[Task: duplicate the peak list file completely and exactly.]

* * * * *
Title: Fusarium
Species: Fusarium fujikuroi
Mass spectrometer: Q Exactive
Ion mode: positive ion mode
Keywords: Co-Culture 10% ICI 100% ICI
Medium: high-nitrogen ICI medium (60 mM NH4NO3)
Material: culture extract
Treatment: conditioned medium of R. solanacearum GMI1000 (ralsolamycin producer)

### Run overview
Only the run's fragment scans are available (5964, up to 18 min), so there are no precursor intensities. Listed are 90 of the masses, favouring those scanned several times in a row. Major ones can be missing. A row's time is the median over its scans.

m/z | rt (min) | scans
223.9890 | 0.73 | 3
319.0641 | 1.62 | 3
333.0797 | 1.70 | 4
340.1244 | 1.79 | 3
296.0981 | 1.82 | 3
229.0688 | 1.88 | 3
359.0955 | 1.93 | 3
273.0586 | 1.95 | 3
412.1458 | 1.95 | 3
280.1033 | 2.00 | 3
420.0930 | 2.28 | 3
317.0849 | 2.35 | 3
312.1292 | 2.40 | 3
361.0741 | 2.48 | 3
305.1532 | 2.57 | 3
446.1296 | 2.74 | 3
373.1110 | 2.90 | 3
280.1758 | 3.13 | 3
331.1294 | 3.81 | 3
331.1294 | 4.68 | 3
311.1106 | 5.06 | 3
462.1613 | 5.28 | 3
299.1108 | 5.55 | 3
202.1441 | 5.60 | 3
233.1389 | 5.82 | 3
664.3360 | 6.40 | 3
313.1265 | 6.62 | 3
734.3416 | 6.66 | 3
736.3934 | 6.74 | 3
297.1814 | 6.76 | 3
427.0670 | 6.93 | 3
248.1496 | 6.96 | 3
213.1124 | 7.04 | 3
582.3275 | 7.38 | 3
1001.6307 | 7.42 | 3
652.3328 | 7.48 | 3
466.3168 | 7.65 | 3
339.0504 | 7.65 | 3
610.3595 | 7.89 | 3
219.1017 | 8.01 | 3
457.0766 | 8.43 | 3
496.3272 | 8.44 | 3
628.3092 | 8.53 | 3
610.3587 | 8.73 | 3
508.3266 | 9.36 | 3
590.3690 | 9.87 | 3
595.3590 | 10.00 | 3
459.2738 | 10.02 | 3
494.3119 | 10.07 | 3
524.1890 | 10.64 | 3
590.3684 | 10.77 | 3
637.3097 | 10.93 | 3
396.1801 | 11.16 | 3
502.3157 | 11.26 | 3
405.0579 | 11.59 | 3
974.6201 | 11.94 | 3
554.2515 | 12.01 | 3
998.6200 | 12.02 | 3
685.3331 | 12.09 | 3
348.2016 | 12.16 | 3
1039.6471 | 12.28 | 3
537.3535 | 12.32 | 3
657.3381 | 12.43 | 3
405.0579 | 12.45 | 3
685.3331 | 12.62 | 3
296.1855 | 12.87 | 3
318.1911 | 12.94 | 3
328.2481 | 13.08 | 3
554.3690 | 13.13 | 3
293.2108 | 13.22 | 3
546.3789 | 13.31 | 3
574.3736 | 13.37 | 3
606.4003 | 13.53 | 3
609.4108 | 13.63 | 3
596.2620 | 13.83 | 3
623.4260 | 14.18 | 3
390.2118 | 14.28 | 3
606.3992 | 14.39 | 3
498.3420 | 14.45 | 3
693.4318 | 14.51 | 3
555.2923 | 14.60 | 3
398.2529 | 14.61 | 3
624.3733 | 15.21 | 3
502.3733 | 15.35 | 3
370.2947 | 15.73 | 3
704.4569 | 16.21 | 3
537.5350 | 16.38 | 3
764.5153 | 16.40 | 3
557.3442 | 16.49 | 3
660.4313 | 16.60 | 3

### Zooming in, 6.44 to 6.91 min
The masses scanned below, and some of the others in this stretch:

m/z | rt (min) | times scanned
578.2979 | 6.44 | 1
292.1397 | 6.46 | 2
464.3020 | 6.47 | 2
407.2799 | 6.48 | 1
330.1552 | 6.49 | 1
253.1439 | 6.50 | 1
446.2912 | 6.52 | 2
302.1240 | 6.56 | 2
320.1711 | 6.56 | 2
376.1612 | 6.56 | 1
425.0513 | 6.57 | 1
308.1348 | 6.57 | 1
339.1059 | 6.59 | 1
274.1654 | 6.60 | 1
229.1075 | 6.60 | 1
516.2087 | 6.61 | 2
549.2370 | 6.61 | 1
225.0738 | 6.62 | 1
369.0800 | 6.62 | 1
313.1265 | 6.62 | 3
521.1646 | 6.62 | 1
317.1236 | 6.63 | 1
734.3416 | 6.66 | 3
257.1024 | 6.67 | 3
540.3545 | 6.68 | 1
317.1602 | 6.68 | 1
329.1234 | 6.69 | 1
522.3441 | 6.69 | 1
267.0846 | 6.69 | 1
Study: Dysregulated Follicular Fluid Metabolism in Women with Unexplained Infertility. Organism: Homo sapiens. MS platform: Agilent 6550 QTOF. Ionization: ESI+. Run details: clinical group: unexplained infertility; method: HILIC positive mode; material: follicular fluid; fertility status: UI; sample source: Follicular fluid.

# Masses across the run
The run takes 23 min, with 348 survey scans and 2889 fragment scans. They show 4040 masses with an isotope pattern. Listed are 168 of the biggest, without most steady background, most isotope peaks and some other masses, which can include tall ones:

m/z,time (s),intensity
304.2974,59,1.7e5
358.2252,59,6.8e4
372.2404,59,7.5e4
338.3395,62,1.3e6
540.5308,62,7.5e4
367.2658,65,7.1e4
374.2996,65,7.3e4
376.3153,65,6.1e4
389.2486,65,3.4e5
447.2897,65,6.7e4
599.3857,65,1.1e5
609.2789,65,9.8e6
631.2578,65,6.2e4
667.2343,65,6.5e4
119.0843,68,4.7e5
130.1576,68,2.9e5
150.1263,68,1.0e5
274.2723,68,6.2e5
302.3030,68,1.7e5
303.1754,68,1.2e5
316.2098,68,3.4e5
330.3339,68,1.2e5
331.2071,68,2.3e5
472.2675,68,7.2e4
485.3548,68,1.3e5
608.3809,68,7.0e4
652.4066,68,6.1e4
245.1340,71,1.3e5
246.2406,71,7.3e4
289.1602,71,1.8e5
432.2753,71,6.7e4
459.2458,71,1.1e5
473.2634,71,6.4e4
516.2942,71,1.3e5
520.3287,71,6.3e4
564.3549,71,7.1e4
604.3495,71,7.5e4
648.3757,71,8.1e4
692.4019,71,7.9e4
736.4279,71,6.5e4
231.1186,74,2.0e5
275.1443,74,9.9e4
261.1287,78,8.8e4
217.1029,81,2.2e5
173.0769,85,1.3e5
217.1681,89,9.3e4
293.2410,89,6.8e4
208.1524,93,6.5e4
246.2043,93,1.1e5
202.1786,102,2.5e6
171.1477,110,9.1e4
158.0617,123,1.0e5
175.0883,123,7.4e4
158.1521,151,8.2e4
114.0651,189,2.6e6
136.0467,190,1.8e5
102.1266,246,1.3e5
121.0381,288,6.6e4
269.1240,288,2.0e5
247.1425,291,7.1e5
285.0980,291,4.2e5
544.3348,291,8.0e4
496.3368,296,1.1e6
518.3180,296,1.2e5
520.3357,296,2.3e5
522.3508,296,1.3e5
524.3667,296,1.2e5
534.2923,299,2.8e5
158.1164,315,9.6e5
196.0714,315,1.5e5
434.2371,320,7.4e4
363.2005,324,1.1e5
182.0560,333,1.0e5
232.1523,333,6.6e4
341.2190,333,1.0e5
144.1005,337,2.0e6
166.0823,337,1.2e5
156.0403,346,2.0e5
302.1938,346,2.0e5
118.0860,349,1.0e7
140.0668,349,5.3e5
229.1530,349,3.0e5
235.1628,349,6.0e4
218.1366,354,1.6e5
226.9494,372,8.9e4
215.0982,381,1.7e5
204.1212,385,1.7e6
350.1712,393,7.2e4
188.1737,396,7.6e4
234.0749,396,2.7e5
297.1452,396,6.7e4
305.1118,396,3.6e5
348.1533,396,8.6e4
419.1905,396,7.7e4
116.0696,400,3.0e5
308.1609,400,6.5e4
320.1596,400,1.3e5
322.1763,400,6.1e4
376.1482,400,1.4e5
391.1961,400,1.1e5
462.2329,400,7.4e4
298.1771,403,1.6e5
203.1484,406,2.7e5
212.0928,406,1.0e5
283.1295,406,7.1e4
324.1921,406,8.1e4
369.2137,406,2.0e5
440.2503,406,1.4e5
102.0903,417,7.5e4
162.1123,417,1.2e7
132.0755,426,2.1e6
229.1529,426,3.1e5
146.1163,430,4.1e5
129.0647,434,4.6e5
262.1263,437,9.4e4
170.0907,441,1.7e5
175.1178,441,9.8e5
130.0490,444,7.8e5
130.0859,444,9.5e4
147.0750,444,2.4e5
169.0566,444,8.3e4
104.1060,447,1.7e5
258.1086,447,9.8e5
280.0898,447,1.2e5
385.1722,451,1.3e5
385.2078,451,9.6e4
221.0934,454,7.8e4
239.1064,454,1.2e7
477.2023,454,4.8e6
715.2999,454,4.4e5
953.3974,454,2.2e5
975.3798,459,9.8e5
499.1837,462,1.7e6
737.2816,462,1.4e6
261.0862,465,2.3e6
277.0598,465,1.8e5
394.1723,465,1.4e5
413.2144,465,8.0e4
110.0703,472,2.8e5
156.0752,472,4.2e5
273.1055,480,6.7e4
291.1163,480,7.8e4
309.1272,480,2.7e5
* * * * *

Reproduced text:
Title: Fusarium
Species: Fusarium fujikuroi
Mass spectrometer: Q Exactive
Ion mode: positive ion mode
Keywords: Co-Culture 10% ICI 100% ICI
Medium: high-nitrogen ICI medium (60 mM NH4NO3)
Material: culture extract
Treatment: conditioned medium of R. solanacearum GMI1000 (ralsolamycin producer)

### Run overview
Only the run's fragment scans are available (5964, up to 18 min), so there are no precursor intensities. Listed are 90 of the masses, favouring those scanned several times in a row. Major ones can be missing. A row's time is the median over its scans.

m/z | rt (min) | scans
223.9890 | 0.73 | 3
319.0641 | 1.62 | 3
333.0797 | 1.70 | 4
340.1244 | 1.79 | 3
296.0981 | 1.82 | 3
229.0688 | 1.88 | 3
359.0955 | 1.93 | 3
273.0586 | 1.95 | 3
412.1458 | 1.95 | 3
280.1033 | 2.00 | 3
420.0930 | 2.28 | 3
317.0849 | 2.35 | 3
312.1292 | 2.40 | 3
361.0741 | 2.48 | 3
305.1532 | 2.57 | 3
446.1296 | 2.74 | 3
373.1110 | 2.90 | 3
280.1758 | 3.13 | 3
331.1294 | 3.81 | 3
331.1294 | 4.68 | 3
311.1106 | 5.06 | 3
462.1613 | 5.28 | 3
299.1108 | 5.55 | 3
202.1441 | 5.60 | 3
233.1389 | 5.82 | 3
664.3360 | 6.40 | 3
313.1265 | 6.62 | 3
734.3416 | 6.66 | 3
736.3934 | 6.74 | 3
297.1814 | 6.76 | 3
427.0670 | 6.93 | 3
248.1496 | 6.96 | 3
213.1124 | 7.04 | 3
582.3275 | 7.38 | 3
1001.6307 | 7.42 | 3
652.3328 | 7.48 | 3
466.3168 | 7.65 | 3
339.0504 | 7.65 | 3
610.3595 | 7.89 | 3
219.1017 | 8.01 | 3
457.0766 | 8.43 | 3
496.3272 | 8.44 | 3
628.3092 | 8.53 | 3
610.3587 | 8.73 | 3
508.3266 | 9.36 | 3
590.3690 | 9.87 | 3
595.3590 | 10.00 | 3
459.2738 | 10.02 | 3
494.3119 | 10.07 | 3
524.1890 | 10.64 | 3
590.3684 | 10.77 | 3
637.3097 | 10.93 | 3
396.1801 | 11.16 | 3
502.3157 | 11.26 | 3
405.0579 | 11.59 | 3
974.6201 | 11.94 | 3
554.2515 | 12.01 | 3
998.6200 | 12.02 | 3
685.3331 | 12.09 | 3
348.2016 | 12.16 | 3
1039.6471 | 12.28 | 3
537.3535 | 12.32 | 3
657.3381 | 12.43 | 3
405.0579 | 12.45 | 3
685.3331 | 12.62 | 3
296.1855 | 12.87 | 3
318.1911 | 12.94 | 3
328.2481 | 13.08 | 3
554.3690 | 13.13 | 3
293.2108 | 13.22 | 3
546.3789 | 13.31 | 3
574.3736 | 13.37 | 3
606.4003 | 13.53 | 3
609.4108 | 13.63 | 3
596.2620 | 13.83 | 3
623.4260 | 14.18 | 3
390.2118 | 14.28 | 3
606.3992 | 14.39 | 3
498.3420 | 14.45 | 3
693.4318 | 14.51 | 3
555.2923 | 14.60 | 3
398.2529 | 14.61 | 3
624.3733 | 15.21 | 3
502.3733 | 15.35 | 3
370.2947 | 15.73 | 3
704.4569 | 16.21 | 3
537.5350 | 16.38 | 3
764.5153 | 16.40 | 3
557.3442 | 16.49 | 3
660.4313 | 16.60 | 3

### Zooming in, 6.44 to 6.91 min
The masses scanned below, and some of the others in this stretch:

m/z | rt (min) | times scanned
578.2979 | 6.44 | 1
292.1397 | 6.46 | 2
464.3020 | 6.47 | 2
407.2799 | 6.48 | 1
330.1552 | 6.49 | 1
253.1439 | 6.50 | 1
446.2912 | 6.52 | 2
302.1240 | 6.56 | 2
320.1711 | 6.56 | 2
376.1612 | 6.56 | 1
425.0513 | 6.57 | 1
308.1348 | 6.57 | 1
339.1059 | 6.59 | 1
274.1654 | 6.60 | 1
229.1075 | 6.60 | 1
516.2087 | 6.61 | 2
549.2370 | 6.61 | 1
225.0738 | 6.62 | 1
369.0800 | 6.62 | 1
313.1265 | 6.62 | 3
521.1646 | 6.62 | 1
317.1236 | 6.63 | 1
734.3416 | 6.66 | 3
257.1024 | 6.67 | 3
540.3545 | 6.68 | 1
317.1602 | 6.68 | 1
329.1234 | 6.69 | 1
522.3441 | 6.69 | 1
267.0846 | 6.69 | 1
Study: Dysregulated Follicular Fluid Metabolism in Women with Unexplained Infertility. Organism: Homo sapiens. MS platform: Agilent 6550 QTOF. Ionization: ESI+. Run details: clinical group: unexplained infertility; method: HILIC positive mode; material: follicular fluid; fertility status: UI; sample source: Follicular fluid.

# Masses across the run
The run takes 23 min, with 348 survey scans and 2889 fragment scans. They show 4040 masses with an isotope pattern. Listed are 168 of the biggest, without most steady background, most isotope peaks and some other masses, which can include tall ones:

m/z,time (s),intensity
304.2974,59,1.7e5
358.2252,59,6.8e4
372.2404,59,7.5e4
338.3395,62,1.3e6
540.5308,62,7.5e4
367.2658,65,7.1e4
374.2996,65,7.3e4
376.3153,65,6.1e4
389.2486,65,3.4e5
447.2897,65,6.7e4
599.3857,65,1.1e5
609.2789,65,9.8e6
631.2578,65,6.2e4
667.2343,65,6.5e4
119.0843,68,4.7e5
130.1576,68,2.9e5
150.1263,68,1.0e5
274.2723,68,6.2e5
302.3030,68,1.7e5
303.1754,68,1.2e5
316.2098,68,3.4e5
330.3339,68,1.2e5
331.2071,68,2.3e5
472.2675,68,7.2e4
485.3548,68,1.3e5
608.3809,68,7.0e4
652.4066,68,6.1e4
245.1340,71,1.3e5
246.2406,71,7.3e4
289.1602,71,1.8e5
432.2753,71,6.7e4
459.2458,71,1.1e5
473.2634,71,6.4e4
516.2942,71,1.3e5
520.3287,71,6.3e4
564.3549,71,7.1e4
604.3495,71,7.5e4
648.3757,71,8.1e4
692.4019,71,7.9e4
736.4279,71,6.5e4
231.1186,74,2.0e5
275.1443,74,9.9e4
261.1287,78,8.8e4
217.1029,81,2.2e5
173.0769,85,1.3e5
217.1681,89,9.3e4
293.2410,89,6.8e4
208.1524,93,6.5e4
246.2043,93,1.1e5
202.1786,102,2.5e6
171.1477,110,9.1e4
158.0617,123,1.0e5
175.0883,123,7.4e4
158.1521,151,8.2e4
114.0651,189,2.6e6
136.0467,190,1.8e5
102.1266,246,1.3e5
121.0381,288,6.6e4
269.1240,288,2.0e5
247.1425,291,7.1e5
285.0980,291,4.2e5
544.3348,291,8.0e4
496.3368,296,1.1e6
518.3180,296,1.2e5
520.3357,296,2.3e5
522.3508,296,1.3e5
524.3667,296,1.2e5
534.2923,299,2.8e5
158.1164,315,9.6e5
196.0714,315,1.5e5
434.2371,320,7.4e4
363.2005,324,1.1e5
182.0560,333,1.0e5
232.1523,333,6.6e4
341.2190,333,1.0e5
144.1005,337,2.0e6
166.0823,337,1.2e5
156.0403,346,2.0e5
302.1938,346,2.0e5
118.0860,349,1.0e7
140.0668,349,5.3e5
229.1530,349,3.0e5
235.1628,349,6.0e4
218.1366,354,1.6e5
226.9494,372,8.9e4
215.0982,381,1.7e5
204.1212,385,1.7e6
350.1712,393,7.2e4
188.1737,396,7.6e4
234.0749,396,2.7e5
297.1452,396,6.7e4
305.1118,396,3.6e5
348.1533,396,8.6e4
419.1905,396,7.7e4
116.0696,400,3.0e5
308.1609,400,6.5e4
320.1596,400,1.3e5
322.1763,400,6.1e4
376.1482,400,1.4e5
391.1961,400,1.1e5
462.2329,400,7.4e4
298.1771,403,1.6e5
203.1484,406,2.7e5
212.0928,406,1.0e5
283.1295,406,7.1e4
324.1921,406,8.1e4
369.2137,406,2.0e5
440.2503,406,1.4e5
102.0903,417,7.5e4
162.1123,417,1.2e7
132.0755,426,2.1e6
229.1529,426,3.1e5
146.1163,430,4.1e5
129.0647,434,4.6e5
262.1263,437,9.4e4
170.0907,441,1.7e5
175.1178,441,9.8e5
130.0490,444,7.8e5
130.0859,444,9.5e4
147.0750,444,2.4e5
169.0566,444,8.3e4
104.1060,447,1.7e5
258.1086,447,9.8e5
280.0898,447,1.2e5
385.1722,451,1.3e5
385.2078,451,9.6e4
221.0934,454,7.8e4
239.1064,454,1.2e7
477.2023,454,4.8e6
715.2999,454,4.4e5
953.3974,454,2.2e5
975.3798,459,9.8e5
499.1837,462,1.7e6
737.2816,462,1.4e6
261.0862,465,2.3e6
277.0598,465,1.8e5
394.1723,465,1.4e5
413.2144,465,8.0e4
110.0703,472,2.8e5
156.0752,472,4.2e5
273.1055,480,6.7e4
291.1163,480,7.8e4
309.1272,480,2.7e5